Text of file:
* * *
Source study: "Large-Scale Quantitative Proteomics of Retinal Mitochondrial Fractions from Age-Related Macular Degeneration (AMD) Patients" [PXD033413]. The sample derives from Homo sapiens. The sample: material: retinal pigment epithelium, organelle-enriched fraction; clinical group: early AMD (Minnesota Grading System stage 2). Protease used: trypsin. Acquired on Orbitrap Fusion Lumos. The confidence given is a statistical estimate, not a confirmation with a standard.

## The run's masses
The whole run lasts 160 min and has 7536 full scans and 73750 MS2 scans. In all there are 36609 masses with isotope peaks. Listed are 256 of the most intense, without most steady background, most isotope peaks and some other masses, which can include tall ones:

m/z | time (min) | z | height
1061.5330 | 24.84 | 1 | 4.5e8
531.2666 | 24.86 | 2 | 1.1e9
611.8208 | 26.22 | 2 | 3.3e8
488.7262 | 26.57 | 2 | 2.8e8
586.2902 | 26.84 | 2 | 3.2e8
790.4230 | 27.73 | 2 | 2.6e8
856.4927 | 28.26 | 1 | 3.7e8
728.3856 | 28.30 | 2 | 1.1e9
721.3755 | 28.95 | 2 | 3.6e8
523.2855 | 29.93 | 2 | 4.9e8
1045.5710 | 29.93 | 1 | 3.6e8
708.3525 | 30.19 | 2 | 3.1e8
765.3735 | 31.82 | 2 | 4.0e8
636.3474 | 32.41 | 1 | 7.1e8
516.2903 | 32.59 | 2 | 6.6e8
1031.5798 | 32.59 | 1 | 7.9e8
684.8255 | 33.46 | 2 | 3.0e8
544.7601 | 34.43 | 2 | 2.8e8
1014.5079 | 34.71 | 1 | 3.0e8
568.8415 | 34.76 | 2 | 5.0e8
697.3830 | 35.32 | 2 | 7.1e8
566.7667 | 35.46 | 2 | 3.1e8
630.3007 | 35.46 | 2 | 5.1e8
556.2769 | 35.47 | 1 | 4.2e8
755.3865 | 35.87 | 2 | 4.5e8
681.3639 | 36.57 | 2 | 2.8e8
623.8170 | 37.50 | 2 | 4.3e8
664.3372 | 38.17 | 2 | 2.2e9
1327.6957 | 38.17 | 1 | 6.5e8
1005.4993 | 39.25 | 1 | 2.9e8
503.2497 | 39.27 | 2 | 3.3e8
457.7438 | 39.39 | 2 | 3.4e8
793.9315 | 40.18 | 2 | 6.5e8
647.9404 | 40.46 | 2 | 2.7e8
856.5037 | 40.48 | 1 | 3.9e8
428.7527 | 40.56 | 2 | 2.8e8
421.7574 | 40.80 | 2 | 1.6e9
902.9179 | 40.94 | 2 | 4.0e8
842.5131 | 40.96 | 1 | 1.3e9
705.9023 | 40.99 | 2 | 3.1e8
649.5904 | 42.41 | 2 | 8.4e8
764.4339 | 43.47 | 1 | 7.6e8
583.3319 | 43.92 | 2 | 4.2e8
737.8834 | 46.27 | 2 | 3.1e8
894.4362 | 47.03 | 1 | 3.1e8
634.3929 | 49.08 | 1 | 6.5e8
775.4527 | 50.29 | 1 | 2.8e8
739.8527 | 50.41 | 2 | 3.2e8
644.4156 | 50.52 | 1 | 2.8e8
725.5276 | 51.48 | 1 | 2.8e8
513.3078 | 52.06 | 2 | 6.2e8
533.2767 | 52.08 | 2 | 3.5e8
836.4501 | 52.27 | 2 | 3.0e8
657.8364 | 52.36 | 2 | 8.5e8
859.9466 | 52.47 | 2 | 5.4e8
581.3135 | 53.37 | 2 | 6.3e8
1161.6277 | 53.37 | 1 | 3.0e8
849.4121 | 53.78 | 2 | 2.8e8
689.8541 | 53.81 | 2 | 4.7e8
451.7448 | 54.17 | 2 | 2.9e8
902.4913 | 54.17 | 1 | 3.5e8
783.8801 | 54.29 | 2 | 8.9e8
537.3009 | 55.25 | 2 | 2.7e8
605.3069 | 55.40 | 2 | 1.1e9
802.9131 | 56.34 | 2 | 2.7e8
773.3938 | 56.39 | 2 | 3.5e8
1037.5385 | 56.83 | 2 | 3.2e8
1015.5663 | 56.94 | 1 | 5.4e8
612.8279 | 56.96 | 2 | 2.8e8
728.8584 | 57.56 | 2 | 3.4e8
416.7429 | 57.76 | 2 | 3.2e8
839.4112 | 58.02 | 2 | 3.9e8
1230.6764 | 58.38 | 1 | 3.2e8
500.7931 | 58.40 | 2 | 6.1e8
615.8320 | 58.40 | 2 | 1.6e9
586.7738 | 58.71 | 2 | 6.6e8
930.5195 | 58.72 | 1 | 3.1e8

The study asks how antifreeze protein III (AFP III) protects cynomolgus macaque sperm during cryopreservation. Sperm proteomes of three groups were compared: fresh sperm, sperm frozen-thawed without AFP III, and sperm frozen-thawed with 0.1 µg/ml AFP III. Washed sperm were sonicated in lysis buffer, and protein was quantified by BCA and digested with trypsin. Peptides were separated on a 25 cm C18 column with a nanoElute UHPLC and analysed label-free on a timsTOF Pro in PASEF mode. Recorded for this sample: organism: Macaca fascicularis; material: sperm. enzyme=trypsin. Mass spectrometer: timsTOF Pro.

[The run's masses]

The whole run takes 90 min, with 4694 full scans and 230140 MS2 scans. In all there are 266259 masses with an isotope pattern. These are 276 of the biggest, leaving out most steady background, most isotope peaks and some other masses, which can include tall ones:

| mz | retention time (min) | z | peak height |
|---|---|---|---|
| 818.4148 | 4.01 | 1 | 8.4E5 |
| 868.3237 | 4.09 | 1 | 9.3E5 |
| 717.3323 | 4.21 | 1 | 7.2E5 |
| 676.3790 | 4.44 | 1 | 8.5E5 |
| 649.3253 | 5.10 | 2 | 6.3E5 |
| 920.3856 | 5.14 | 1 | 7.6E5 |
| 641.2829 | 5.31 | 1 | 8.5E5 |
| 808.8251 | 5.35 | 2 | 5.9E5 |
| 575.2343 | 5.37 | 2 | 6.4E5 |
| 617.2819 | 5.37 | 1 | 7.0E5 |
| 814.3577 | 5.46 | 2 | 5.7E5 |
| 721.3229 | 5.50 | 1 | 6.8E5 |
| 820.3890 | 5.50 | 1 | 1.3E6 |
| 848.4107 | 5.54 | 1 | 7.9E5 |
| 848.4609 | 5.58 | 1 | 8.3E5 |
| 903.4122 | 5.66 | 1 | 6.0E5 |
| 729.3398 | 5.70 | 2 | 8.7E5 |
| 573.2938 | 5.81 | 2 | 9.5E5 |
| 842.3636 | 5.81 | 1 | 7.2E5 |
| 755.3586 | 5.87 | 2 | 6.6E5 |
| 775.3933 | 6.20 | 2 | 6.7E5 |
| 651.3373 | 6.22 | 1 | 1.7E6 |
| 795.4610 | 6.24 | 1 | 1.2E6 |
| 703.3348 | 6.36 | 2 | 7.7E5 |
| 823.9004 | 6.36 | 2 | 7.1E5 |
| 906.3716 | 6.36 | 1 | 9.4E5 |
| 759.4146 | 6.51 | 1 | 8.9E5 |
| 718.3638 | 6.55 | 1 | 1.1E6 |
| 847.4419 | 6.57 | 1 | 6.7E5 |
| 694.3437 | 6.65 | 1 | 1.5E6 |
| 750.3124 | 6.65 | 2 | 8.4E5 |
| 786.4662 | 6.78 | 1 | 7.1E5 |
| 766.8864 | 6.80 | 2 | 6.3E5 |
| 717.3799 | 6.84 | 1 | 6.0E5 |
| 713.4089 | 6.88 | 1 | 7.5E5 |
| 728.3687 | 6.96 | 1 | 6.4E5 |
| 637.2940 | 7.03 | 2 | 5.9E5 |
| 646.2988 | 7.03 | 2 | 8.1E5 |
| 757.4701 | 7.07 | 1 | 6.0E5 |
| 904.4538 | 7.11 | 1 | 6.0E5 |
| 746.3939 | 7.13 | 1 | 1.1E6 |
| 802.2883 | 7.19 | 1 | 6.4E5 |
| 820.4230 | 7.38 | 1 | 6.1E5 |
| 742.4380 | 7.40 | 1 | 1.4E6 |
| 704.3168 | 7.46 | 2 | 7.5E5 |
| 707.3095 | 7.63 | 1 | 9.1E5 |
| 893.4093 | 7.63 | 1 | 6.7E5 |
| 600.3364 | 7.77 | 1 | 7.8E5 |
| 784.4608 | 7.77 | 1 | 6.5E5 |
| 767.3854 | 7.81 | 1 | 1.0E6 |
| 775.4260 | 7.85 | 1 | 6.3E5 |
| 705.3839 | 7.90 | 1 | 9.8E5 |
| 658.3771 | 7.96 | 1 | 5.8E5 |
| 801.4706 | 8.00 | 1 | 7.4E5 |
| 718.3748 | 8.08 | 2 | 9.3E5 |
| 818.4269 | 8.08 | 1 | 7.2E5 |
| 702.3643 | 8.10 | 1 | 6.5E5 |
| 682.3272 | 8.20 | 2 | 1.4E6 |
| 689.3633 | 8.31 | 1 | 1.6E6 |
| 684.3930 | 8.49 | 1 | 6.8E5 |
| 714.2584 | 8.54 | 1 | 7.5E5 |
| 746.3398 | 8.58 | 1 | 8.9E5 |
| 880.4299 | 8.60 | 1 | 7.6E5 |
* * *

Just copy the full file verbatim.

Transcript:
Source study: "Large-Scale Quantitative Proteomics of Retinal Mitochondrial Fractions from Age-Related Macular Degeneration (AMD) Patients" [PXD033413]. The sample derives from Homo sapiens. The sample: material: retinal pigment epithelium, organelle-enriched fraction; clinical group: early AMD (Minnesota Grading System stage 2). Protease used: trypsin. Acquired on Orbitrap Fusion Lumos. The confidence given is a statistical estimate, not a confirmation with a standard.

## The run's masses
The whole run lasts 160 min and has 7536 full scans and 73750 MS2 scans. In all there are 36609 masses with isotope peaks. Listed are 256 of the most intense, without most steady background, most isotope peaks and some other masses, which can include tall ones:

m/z | time (min) | z | height
1061.5330 | 24.84 | 1 | 4.5e8
531.2666 | 24.86 | 2 | 1.1e9
611.8208 | 26.22 | 2 | 3.3e8
488.7262 | 26.57 | 2 | 2.8e8
586.2902 | 26.84 | 2 | 3.2e8
790.4230 | 27.73 | 2 | 2.6e8
856.4927 | 28.26 | 1 | 3.7e8
728.3856 | 28.30 | 2 | 1.1e9
721.3755 | 28.95 | 2 | 3.6e8
523.2855 | 29.93 | 2 | 4.9e8
1045.5710 | 29.93 | 1 | 3.6e8
708.3525 | 30.19 | 2 | 3.1e8
765.3735 | 31.82 | 2 | 4.0e8
636.3474 | 32.41 | 1 | 7.1e8
516.2903 | 32.59 | 2 | 6.6e8
1031.5798 | 32.59 | 1 | 7.9e8
684.8255 | 33.46 | 2 | 3.0e8
544.7601 | 34.43 | 2 | 2.8e8
1014.5079 | 34.71 | 1 | 3.0e8
568.8415 | 34.76 | 2 | 5.0e8
697.3830 | 35.32 | 2 | 7.1e8
566.7667 | 35.46 | 2 | 3.1e8
630.3007 | 35.46 | 2 | 5.1e8
556.2769 | 35.47 | 1 | 4.2e8
755.3865 | 35.87 | 2 | 4.5e8
681.3639 | 36.57 | 2 | 2.8e8
623.8170 | 37.50 | 2 | 4.3e8
664.3372 | 38.17 | 2 | 2.2e9
1327.6957 | 38.17 | 1 | 6.5e8
1005.4993 | 39.25 | 1 | 2.9e8
503.2497 | 39.27 | 2 | 3.3e8
457.7438 | 39.39 | 2 | 3.4e8
793.9315 | 40.18 | 2 | 6.5e8
647.9404 | 40.46 | 2 | 2.7e8
856.5037 | 40.48 | 1 | 3.9e8
428.7527 | 40.56 | 2 | 2.8e8
421.7574 | 40.80 | 2 | 1.6e9
902.9179 | 40.94 | 2 | 4.0e8
842.5131 | 40.96 | 1 | 1.3e9
705.9023 | 40.99 | 2 | 3.1e8
649.5904 | 42.41 | 2 | 8.4e8
764.4339 | 43.47 | 1 | 7.6e8
583.3319 | 43.92 | 2 | 4.2e8
737.8834 | 46.27 | 2 | 3.1e8
894.4362 | 47.03 | 1 | 3.1e8
634.3929 | 49.08 | 1 | 6.5e8
775.4527 | 50.29 | 1 | 2.8e8
739.8527 | 50.41 | 2 | 3.2e8
644.4156 | 50.52 | 1 | 2.8e8
725.5276 | 51.48 | 1 | 2.8e8
513.3078 | 52.06 | 2 | 6.2e8
533.2767 | 52.08 | 2 | 3.5e8
836.4501 | 52.27 | 2 | 3.0e8
657.8364 | 52.36 | 2 | 8.5e8
859.9466 | 52.47 | 2 | 5.4e8
581.3135 | 53.37 | 2 | 6.3e8
1161.6277 | 53.37 | 1 | 3.0e8
849.4121 | 53.78 | 2 | 2.8e8
689.8541 | 53.81 | 2 | 4.7e8
451.7448 | 54.17 | 2 | 2.9e8
902.4913 | 54.17 | 1 | 3.5e8
783.8801 | 54.29 | 2 | 8.9e8
537.3009 | 55.25 | 2 | 2.7e8
605.3069 | 55.40 | 2 | 1.1e9
802.9131 | 56.34 | 2 | 2.7e8
773.3938 | 56.39 | 2 | 3.5e8
1037.5385 | 56.83 | 2 | 3.2e8
1015.5663 | 56.94 | 1 | 5.4e8
612.8279 | 56.96 | 2 | 2.8e8
728.8584 | 57.56 | 2 | 3.4e8
416.7429 | 57.76 | 2 | 3.2e8
839.4112 | 58.02 | 2 | 3.9e8
1230.6764 | 58.38 | 1 | 3.2e8
500.7931 | 58.40 | 2 | 6.1e8
615.8320 | 58.40 | 2 | 1.6e9
586.7738 | 58.71 | 2 | 6.6e8
930.5195 | 58.72 | 1 | 3.1e8

The study asks how antifreeze protein III (AFP III) protects cynomolgus macaque sperm during cryopreservation. Sperm proteomes of three groups were compared: fresh sperm, sperm frozen-thawed without AFP III, and sperm frozen-thawed with 0.1 µg/ml AFP III. Washed sperm were sonicated in lysis buffer, and protein was quantified by BCA and digested with trypsin. Peptides were separated on a 25 cm C18 column with a nanoElute UHPLC and analysed label-free on a timsTOF Pro in PASEF mode. Recorded for this sample: organism: Macaca fascicularis; material: sperm. enzyme=trypsin. Mass spectrometer: timsTOF Pro.

[The run's masses]

The whole run takes 90 min, with 4694 full scans and 230140 MS2 scans. In all there are 266259 masses with an isotope pattern. These are 276 of the biggest, leaving out most steady background, most isotope peaks and some other masses, which can include tall ones:

| mz | retention time (min) | z | peak height |
|---|---|---|---|
| 818.4148 | 4.01 | 1 | 8.4E5 |
| 868.3237 | 4.09 | 1 | 9.3E5 |
| 717.3323 | 4.21 | 1 | 7.2E5 |
| 676.3790 | 4.44 | 1 | 8.5E5 |
| 649.3253 | 5.10 | 2 | 6.3E5 |
| 920.3856 | 5.14 | 1 | 7.6E5 |
| 641.2829 | 5.31 | 1 | 8.5E5 |
| 808.8251 | 5.35 | 2 | 5.9E5 |
| 575.2343 | 5.37 | 2 | 6.4E5 |
| 617.2819 | 5.37 | 1 | 7.0E5 |
| 814.3577 | 5.46 | 2 | 5.7E5 |
| 721.3229 | 5.50 | 1 | 6.8E5 |
| 820.3890 | 5.50 | 1 | 1.3E6 |
| 848.4107 | 5.54 | 1 | 7.9E5 |
| 848.4609 | 5.58 | 1 | 8.3E5 |
| 903.4122 | 5.66 | 1 | 6.0E5 |
| 729.3398 | 5.70 | 2 | 8.7E5 |
| 573.2938 | 5.81 | 2 | 9.5E5 |
| 842.3636 | 5.81 | 1 | 7.2E5 |
| 755.3586 | 5.87 | 2 | 6.6E5 |
| 775.3933 | 6.20 | 2 | 6.7E5 |
| 651.3373 | 6.22 | 1 | 1.7E6 |
| 795.4610 | 6.24 | 1 | 1.2E6 |
| 703.3348 | 6.36 | 2 | 7.7E5 |
| 823.9004 | 6.36 | 2 | 7.1E5 |
| 906.3716 | 6.36 | 1 | 9.4E5 |
| 759.4146 | 6.51 | 1 | 8.9E5 |
| 718.3638 | 6.55 | 1 | 1.1E6 |
| 847.4419 | 6.57 | 1 | 6.7E5 |
| 694.3437 | 6.65 | 1 | 1.5E6 |
| 750.3124 | 6.65 | 2 | 8.4E5 |
| 786.4662 | 6.78 | 1 | 7.1E5 |
| 766.8864 | 6.80 | 2 | 6.3E5 |
| 717.3799 | 6.84 | 1 | 6.0E5 |
| 713.4089 | 6.88 | 1 | 7.5E5 |
| 728.3687 | 6.96 | 1 | 6.4E5 |
| 637.2940 | 7.03 | 2 | 5.9E5 |
| 646.2988 | 7.03 | 2 | 8.1E5 |
| 757.4701 | 7.07 | 1 | 6.0E5 |
| 904.4538 | 7.11 | 1 | 6.0E5 |
| 746.3939 | 7.13 | 1 | 1.1E6 |
| 802.2883 | 7.19 | 1 | 6.4E5 |
| 820.4230 | 7.38 | 1 | 6.1E5 |
| 742.4380 | 7.40 | 1 | 1.4E6 |
| 704.3168 | 7.46 | 2 | 7.5E5 |
| 707.3095 | 7.63 | 1 | 9.1E5 |
| 893.4093 | 7.63 | 1 | 6.7E5 |
| 600.3364 | 7.77 | 1 | 7.8E5 |
| 784.4608 | 7.77 | 1 | 6.5E5 |
| 767.3854 | 7.81 | 1 | 1.0E6 |
| 775.4260 | 7.85 | 1 | 6.3E5 |
| 705.3839 | 7.90 | 1 | 9.8E5 |
| 658.3771 | 7.96 | 1 | 5.8E5 |
| 801.4706 | 8.00 | 1 | 7.4E5 |
| 718.3748 | 8.08 | 2 | 9.3E5 |
| 818.4269 | 8.08 | 1 | 7.2E5 |
| 702.3643 | 8.10 | 1 | 6.5E5 |
| 682.3272 | 8.20 | 2 | 1.4E6 |
| 689.3633 | 8.31 | 1 | 1.6E6 |
| 684.3930 | 8.49 | 1 | 6.8E5 |
| 714.2584 | 8.54 | 1 | 7.5E5 |
| 746.3398 | 8.58 | 1 | 8.9E5 |
| 880.4299 | 8.60 | 1 | 7.6E5 |